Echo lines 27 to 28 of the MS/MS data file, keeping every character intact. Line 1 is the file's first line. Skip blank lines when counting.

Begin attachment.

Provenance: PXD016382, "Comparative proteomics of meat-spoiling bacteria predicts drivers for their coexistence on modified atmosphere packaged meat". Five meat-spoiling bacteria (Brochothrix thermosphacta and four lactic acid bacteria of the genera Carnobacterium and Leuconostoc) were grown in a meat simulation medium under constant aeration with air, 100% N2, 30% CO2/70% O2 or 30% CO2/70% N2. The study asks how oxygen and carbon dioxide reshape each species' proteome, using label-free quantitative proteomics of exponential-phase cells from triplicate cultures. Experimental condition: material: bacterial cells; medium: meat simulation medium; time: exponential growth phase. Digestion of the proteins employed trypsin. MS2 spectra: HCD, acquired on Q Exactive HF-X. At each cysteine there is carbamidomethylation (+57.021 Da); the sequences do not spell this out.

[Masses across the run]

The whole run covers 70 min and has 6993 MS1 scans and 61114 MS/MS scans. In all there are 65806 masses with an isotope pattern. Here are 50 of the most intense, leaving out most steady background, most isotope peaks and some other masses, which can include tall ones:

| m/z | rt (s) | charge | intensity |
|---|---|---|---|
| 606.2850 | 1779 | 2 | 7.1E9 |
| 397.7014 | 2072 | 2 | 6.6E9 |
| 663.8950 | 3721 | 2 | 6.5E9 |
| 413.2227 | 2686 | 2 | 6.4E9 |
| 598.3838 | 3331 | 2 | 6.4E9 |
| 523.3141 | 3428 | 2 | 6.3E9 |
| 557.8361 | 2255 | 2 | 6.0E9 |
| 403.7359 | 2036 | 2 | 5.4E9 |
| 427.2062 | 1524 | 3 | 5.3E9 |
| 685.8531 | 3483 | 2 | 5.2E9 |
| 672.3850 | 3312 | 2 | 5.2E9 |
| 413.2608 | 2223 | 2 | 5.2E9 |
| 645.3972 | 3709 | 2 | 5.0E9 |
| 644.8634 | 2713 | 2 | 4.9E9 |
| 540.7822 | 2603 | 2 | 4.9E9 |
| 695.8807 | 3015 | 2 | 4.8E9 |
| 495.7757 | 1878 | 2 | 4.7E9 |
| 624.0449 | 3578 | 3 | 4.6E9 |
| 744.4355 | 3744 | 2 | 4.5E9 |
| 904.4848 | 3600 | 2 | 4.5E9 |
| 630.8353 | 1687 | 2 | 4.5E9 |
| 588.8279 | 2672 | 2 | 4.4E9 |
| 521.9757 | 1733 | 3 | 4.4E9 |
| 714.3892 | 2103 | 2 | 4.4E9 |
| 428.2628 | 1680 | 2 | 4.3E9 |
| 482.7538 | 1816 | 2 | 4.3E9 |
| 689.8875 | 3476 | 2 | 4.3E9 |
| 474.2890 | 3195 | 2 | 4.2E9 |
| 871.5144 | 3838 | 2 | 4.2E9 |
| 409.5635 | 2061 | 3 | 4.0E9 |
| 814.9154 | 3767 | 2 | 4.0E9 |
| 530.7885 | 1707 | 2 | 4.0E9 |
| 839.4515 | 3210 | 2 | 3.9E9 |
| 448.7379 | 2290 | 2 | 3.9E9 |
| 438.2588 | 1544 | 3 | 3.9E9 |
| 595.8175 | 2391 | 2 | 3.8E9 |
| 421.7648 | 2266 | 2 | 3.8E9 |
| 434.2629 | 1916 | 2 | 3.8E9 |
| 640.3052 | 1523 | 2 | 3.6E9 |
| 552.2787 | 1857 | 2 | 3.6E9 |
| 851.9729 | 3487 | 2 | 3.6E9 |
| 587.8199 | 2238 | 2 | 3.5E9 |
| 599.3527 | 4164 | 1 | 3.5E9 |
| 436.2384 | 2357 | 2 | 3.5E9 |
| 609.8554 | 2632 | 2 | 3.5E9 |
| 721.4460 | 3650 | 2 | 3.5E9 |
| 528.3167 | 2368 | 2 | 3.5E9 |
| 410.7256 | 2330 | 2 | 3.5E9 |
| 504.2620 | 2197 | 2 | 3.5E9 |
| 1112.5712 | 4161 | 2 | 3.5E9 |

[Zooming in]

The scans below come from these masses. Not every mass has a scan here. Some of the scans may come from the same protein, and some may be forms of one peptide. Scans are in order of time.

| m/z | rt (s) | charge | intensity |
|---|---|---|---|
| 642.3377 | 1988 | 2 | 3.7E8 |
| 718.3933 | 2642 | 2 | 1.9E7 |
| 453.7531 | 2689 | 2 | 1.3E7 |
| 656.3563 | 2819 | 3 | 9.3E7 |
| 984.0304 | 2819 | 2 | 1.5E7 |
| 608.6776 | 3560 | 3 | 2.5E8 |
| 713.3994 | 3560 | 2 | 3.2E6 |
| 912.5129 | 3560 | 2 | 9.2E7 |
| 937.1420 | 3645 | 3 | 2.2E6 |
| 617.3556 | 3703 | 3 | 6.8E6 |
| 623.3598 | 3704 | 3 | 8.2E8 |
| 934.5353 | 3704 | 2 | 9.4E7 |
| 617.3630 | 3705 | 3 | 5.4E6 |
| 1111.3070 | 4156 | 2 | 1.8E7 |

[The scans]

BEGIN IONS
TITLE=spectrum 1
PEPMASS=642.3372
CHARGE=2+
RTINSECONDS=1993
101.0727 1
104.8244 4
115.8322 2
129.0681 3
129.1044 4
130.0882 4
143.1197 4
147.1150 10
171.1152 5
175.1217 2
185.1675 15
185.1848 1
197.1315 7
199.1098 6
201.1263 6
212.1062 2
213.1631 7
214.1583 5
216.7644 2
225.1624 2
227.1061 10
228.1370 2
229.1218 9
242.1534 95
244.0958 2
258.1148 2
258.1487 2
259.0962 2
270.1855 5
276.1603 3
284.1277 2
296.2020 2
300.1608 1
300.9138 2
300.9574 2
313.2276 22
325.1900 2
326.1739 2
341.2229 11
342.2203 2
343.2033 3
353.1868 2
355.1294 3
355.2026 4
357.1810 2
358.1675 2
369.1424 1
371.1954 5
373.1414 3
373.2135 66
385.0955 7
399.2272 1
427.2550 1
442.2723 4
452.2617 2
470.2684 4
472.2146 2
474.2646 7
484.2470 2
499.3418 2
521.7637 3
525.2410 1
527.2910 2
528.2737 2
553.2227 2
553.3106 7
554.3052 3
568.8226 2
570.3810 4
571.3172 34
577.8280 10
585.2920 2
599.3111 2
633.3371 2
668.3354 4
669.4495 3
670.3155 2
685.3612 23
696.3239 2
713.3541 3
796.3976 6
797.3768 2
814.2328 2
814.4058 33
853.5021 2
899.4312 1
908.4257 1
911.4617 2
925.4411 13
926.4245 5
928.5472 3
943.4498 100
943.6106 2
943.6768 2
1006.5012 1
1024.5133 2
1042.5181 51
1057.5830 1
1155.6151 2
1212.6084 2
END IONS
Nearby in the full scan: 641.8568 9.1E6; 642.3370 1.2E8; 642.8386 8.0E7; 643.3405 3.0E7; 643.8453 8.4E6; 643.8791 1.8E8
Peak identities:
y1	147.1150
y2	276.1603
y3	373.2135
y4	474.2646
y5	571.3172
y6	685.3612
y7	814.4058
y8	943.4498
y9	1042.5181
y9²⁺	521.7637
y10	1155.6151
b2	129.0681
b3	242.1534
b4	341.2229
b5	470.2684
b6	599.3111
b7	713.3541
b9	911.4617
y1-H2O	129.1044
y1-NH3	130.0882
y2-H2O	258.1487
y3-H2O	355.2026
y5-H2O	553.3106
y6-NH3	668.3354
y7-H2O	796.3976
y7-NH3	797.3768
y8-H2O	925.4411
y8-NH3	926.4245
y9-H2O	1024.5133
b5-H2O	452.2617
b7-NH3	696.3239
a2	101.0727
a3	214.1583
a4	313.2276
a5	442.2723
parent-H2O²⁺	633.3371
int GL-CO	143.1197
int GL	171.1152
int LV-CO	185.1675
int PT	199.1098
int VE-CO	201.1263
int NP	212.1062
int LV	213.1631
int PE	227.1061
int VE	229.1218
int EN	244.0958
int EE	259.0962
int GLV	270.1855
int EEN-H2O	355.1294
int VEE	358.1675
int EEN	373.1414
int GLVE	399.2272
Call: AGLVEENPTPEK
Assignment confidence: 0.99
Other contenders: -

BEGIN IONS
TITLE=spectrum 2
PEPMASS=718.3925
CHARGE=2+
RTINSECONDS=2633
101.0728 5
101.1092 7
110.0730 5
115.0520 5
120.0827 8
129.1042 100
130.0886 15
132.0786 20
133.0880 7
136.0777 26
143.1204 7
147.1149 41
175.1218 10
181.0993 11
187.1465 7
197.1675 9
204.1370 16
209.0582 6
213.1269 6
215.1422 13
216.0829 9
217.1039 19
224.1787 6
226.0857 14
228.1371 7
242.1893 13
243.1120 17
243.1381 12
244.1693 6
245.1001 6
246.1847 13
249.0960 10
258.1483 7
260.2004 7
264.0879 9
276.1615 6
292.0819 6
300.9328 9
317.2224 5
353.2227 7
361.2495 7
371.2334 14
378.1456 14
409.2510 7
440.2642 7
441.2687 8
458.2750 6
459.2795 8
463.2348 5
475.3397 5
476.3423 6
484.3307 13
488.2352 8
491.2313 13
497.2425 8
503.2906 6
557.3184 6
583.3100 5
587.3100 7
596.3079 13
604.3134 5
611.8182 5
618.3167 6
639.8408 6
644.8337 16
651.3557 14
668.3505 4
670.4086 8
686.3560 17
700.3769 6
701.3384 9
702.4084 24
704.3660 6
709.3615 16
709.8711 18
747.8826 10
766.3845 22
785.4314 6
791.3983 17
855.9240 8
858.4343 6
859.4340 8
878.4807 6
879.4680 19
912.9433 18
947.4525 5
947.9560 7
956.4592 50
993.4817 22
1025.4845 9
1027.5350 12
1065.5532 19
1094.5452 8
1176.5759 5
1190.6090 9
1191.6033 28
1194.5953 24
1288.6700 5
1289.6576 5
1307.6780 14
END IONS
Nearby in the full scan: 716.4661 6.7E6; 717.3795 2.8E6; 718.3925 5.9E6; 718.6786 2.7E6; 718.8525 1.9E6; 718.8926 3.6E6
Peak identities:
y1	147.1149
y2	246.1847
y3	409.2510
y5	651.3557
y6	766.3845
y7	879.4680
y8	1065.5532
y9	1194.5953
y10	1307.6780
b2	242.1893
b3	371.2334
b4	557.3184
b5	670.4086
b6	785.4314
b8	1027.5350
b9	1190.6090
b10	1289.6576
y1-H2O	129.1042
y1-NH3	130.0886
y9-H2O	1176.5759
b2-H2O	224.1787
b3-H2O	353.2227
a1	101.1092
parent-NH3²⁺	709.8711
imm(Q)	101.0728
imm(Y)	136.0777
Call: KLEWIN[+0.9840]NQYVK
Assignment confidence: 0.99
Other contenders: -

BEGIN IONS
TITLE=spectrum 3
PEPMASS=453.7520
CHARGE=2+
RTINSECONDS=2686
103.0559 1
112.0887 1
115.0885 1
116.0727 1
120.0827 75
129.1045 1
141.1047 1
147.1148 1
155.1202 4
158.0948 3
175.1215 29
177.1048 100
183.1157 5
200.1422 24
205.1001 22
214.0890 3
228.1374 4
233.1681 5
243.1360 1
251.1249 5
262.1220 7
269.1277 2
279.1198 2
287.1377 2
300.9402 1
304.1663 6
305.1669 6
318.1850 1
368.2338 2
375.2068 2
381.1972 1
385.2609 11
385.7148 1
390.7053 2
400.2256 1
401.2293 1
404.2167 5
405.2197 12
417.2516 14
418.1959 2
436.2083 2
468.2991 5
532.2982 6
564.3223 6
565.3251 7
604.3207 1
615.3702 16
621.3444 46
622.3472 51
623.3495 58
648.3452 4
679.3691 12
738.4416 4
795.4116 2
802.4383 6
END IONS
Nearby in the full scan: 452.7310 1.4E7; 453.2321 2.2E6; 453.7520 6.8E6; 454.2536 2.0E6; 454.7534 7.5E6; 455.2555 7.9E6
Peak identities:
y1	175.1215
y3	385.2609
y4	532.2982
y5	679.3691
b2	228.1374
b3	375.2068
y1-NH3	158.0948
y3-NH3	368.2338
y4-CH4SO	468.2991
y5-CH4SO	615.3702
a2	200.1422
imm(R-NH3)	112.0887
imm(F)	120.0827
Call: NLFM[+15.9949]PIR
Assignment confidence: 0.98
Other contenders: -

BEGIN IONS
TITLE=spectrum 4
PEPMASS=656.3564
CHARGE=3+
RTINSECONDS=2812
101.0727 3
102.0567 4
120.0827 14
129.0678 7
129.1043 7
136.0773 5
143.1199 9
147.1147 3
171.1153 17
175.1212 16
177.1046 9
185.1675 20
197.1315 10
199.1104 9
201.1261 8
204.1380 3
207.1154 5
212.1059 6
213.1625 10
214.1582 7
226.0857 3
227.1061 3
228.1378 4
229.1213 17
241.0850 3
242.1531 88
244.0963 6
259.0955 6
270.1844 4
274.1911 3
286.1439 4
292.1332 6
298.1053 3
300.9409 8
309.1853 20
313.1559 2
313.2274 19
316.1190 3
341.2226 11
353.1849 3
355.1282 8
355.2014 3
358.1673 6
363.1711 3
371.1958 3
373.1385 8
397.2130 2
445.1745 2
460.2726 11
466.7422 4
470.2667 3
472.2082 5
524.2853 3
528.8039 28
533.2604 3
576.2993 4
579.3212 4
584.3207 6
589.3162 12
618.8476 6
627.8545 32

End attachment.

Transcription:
| 588.8279 | 2672 | 2 | 4.4E9 |
| 521.9757 | 1733 | 3 | 4.4E9 |